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Characterization of the OE Suspension Springs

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Characterization of the OE Suspension Springs

 
Old 10-06-2010, 11:56 AM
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Interesting, thanks! For some reason I never considered that those foam bits might be "active" components under moderate compression. That certainly throws (another) wrench in my suspension spreadsheet...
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Old 10-06-2010, 07:41 PM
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Originally Posted by INTJ,Oct 5 2010, 06:53 PM
The bump stop in the s2000 is definitely part of the spring rate. It is a convoluted foam that has a progressive spring rate that is active in most high rotation turns.
I was really surprised myself went I worked on my AP2. It is similar to VW with a continuously engaged bumpstop. The density is less than celasto (Koni) but is is really long. With the weight of the car down it is in almost in contact with the shock.
Do you or anyone else out there have any evidence as to how much they are really engaged? A zip tie on the shaft or something else? Linear position sensors, etc...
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Old 10-07-2010, 09:38 AM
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I took the dust cover off the stock and it sits just above the shock body.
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Old 11-13-2010, 06:14 PM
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Read the paper, fantastic!

I just wish I had found this post yesterday before I installed a set on one of my cars. I have gotten several sets of shocks and springs and not knowing which was originally front and back, I have been checking the spring rate and then trying to set the car up as close as possible to the commonly posted rates (based on how the springs measured), which according to this post are all dramatically off!!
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Old 11-13-2010, 07:55 PM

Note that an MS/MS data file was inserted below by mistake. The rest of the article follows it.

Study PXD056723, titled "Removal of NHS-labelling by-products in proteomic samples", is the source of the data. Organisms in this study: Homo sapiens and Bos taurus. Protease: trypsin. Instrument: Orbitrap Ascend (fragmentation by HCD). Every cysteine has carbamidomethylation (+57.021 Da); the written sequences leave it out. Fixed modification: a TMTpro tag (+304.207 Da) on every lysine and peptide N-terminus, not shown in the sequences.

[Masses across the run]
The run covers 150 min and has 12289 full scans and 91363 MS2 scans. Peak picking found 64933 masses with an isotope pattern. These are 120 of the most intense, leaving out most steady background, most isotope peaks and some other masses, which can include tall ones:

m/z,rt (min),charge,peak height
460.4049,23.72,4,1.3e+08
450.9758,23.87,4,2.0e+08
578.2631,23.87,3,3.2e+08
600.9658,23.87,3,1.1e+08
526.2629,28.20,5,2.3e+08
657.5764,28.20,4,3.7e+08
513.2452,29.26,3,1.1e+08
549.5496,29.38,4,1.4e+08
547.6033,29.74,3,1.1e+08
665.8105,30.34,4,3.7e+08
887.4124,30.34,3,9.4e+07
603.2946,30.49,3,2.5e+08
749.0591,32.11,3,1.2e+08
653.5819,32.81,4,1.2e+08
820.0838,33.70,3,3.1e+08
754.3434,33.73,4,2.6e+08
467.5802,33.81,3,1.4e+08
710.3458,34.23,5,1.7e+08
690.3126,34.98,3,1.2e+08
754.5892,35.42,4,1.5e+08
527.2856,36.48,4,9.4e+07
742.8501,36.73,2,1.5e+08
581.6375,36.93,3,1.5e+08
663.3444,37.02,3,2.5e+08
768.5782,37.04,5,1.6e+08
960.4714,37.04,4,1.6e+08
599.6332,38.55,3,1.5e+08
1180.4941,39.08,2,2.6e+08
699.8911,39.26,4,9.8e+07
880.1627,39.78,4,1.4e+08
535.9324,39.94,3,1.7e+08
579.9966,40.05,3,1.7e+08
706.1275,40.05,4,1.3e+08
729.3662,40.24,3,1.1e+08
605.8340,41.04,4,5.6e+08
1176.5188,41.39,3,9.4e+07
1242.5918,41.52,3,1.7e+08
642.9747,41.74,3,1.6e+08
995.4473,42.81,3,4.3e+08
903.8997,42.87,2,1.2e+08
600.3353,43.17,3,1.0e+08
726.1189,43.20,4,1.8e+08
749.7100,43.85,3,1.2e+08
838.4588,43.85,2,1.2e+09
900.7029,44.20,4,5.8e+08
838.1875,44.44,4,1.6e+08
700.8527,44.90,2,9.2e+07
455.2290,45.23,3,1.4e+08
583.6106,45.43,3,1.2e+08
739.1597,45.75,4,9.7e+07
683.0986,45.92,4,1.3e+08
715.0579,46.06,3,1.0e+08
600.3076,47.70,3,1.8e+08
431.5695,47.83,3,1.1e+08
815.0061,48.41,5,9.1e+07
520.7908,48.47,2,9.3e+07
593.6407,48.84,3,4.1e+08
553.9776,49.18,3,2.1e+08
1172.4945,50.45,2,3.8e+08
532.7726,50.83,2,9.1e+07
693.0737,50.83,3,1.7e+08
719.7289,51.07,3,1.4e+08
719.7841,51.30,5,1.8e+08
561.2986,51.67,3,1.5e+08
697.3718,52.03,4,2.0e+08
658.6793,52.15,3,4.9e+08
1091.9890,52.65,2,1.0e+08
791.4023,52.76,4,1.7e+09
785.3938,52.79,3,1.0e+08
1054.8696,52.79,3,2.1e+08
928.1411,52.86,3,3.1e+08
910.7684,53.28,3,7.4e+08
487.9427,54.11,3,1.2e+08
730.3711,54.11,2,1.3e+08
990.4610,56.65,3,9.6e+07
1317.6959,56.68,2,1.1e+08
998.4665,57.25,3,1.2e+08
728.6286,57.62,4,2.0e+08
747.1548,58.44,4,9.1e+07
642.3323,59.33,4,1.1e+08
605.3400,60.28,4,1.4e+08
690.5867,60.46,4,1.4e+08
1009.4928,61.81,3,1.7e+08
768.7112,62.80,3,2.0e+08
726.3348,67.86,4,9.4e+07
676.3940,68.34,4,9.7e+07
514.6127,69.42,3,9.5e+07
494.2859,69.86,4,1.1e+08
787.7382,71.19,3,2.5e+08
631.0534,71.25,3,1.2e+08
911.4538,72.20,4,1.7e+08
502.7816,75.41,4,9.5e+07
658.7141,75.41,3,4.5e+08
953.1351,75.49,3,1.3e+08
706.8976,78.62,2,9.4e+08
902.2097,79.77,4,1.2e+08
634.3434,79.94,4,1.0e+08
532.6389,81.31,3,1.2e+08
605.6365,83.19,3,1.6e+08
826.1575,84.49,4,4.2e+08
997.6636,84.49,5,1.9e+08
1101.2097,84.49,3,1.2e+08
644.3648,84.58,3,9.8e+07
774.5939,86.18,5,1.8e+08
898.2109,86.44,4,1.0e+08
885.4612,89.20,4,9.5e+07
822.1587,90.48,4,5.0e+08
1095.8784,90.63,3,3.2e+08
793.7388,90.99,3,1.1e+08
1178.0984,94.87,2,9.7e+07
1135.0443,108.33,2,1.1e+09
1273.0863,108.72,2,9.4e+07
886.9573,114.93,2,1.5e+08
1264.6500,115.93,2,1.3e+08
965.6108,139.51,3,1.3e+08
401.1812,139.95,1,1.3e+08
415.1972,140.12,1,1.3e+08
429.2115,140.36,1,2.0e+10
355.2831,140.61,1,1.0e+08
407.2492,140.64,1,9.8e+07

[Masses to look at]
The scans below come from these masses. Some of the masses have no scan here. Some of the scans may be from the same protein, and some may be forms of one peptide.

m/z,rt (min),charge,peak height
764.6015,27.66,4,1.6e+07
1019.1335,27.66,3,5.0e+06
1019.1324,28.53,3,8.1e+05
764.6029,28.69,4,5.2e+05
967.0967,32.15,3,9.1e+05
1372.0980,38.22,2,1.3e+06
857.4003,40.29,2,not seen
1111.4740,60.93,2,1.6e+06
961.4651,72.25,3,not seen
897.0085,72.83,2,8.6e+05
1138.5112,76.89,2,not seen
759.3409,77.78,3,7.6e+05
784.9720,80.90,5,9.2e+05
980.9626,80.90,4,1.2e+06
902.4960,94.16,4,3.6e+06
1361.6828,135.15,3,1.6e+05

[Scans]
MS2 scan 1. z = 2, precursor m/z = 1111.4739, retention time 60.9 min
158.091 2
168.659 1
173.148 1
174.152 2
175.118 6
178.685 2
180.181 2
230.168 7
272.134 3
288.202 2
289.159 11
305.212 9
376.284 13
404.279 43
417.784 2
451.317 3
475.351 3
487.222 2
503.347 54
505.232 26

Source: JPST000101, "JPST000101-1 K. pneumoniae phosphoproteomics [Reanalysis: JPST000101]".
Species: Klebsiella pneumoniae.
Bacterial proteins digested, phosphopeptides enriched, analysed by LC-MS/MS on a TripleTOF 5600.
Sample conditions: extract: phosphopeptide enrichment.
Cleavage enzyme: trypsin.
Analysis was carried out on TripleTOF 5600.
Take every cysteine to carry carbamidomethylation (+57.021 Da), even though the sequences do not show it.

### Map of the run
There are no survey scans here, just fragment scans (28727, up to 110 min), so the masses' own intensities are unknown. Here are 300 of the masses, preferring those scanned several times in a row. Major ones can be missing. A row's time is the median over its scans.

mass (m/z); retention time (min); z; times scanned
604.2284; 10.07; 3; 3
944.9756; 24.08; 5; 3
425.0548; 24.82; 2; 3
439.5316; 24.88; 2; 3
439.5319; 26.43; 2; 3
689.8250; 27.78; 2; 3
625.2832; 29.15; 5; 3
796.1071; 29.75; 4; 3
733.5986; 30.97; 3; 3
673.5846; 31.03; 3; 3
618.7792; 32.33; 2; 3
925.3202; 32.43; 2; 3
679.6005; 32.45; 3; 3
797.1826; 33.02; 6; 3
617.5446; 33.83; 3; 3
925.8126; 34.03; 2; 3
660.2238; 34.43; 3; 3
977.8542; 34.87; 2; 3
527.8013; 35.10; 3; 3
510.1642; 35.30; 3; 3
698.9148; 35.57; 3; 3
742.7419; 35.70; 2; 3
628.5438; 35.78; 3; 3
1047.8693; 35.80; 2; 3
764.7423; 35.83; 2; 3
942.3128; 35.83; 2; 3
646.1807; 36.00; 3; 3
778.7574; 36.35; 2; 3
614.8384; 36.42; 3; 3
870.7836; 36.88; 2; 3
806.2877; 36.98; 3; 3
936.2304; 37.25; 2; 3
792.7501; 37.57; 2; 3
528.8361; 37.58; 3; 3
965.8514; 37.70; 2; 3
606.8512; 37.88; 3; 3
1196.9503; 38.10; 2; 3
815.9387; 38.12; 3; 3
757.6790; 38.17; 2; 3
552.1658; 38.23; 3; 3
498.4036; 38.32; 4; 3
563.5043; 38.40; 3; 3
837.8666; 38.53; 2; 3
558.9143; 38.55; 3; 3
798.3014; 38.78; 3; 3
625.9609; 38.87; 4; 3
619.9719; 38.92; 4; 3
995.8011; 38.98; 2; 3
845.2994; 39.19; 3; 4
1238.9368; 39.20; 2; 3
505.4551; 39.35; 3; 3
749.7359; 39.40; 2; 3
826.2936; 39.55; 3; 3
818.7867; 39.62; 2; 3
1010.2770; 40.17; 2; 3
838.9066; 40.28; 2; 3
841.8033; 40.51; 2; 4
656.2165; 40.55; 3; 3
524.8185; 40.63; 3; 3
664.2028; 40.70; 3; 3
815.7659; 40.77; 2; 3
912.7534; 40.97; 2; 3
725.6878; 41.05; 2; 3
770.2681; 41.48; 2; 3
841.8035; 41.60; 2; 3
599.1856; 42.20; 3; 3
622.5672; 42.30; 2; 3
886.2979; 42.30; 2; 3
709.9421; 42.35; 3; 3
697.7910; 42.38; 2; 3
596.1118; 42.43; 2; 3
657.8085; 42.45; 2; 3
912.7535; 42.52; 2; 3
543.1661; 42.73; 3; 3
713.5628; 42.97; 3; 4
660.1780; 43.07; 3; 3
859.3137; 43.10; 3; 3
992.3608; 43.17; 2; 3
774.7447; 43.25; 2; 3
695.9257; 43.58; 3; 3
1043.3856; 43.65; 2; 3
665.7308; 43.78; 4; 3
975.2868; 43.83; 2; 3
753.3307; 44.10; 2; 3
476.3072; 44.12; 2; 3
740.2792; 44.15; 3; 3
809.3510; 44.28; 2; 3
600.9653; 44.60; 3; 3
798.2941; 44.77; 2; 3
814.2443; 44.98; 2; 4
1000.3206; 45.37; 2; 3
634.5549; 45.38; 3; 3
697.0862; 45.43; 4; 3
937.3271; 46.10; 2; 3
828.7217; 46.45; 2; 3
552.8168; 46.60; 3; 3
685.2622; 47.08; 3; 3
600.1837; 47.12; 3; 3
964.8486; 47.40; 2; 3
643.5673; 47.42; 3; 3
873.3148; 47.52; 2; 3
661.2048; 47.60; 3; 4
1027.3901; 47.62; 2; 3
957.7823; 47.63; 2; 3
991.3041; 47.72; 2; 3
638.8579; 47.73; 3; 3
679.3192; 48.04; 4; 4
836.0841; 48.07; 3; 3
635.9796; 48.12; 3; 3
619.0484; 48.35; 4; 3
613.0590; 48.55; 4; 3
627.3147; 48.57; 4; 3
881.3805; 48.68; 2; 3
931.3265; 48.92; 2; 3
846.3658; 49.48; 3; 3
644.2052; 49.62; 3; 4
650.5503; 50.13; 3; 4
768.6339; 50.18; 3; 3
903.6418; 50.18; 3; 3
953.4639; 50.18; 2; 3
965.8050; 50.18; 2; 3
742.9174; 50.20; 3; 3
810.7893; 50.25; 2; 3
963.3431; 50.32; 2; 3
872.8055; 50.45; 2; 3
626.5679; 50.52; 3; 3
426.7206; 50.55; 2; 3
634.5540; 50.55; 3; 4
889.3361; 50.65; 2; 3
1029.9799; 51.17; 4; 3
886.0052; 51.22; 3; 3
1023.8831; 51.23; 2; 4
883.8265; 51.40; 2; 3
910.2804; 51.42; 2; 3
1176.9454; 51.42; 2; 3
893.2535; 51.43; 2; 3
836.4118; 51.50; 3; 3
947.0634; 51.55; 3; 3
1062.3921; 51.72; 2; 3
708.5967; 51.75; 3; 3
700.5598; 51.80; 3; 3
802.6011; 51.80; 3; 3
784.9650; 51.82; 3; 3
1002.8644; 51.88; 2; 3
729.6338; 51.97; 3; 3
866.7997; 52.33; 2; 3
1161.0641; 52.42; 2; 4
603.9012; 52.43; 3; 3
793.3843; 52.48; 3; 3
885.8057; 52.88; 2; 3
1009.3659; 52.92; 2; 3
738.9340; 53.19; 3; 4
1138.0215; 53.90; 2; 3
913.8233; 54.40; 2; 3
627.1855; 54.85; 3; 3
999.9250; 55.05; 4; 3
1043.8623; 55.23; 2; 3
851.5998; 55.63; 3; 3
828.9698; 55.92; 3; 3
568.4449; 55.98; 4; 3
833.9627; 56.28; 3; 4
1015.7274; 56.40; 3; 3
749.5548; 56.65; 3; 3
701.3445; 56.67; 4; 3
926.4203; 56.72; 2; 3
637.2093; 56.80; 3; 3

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Mods, sticky this. Good info.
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Old 11-13-2010, 11:16 PM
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jeallen, yes, direct measurements can be deceptive since it's difficult to account for the inactive coils. Thus, one goal of this paper was to provide parameterized models of each OE spring and swaybar, along with the appropriate equations to use.

Have you measured the bump stop foam?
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Old 11-14-2010, 06:06 AM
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No, sorry. Not sure how to approach the foam.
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Old 11-15-2010, 08:05 AM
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This is great - any chance you can add in the common aftermarket rates as well as comparisons?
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Old 11-15-2010, 10:51 AM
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Spring rates of aftermarket springs are usually stated directly by the manufacturer. Since Honda didn't ever really do so (except in the AAMA data sheet, reference [5] in the paper), the goal of this project was to add some clarity to the various OE spring rates, which should help folks calculate how much stiffer/softer their mods will be.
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Old 11-17-2010, 03:19 PM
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Bump. After a review of my calculations, made some *very* slight revisions which resulted in spring rates that match (even) better with Honda's published data. The largest magnitude of change was to the '08 rears (is 294, was 290) and the CR rears (is 343, was 339). All other changes were within a pound or two. Swaybars unchanged.

Revised summary table (also updated in previous posts):
Code:
               |  Front   Rear    |  Front    Rear
Model Year    |  Spring  Spring  |  Sway Bar Sway Bar
--------------+------------------+--------------------
2000-2001     |   219     291    |   393      427
2002-2003     |   246     309    |   300      396
2004-2005     |   262     278    |   300      311
2006-2007     |   262     269    |   300      311
2008-2009     |   280     294    |   354      311
2008-2009 CR  |   384     343    |   392      362

Note 1: All figures are in lb/in. Divide by 56 to get kg/mm.
Note 2: Edited 17Nov2010 with slight updates to spring rates per rev1 of paper.
Link to updated paper: click here. (Only p.5 is changed; image of p.5 in 1st post has been updated.)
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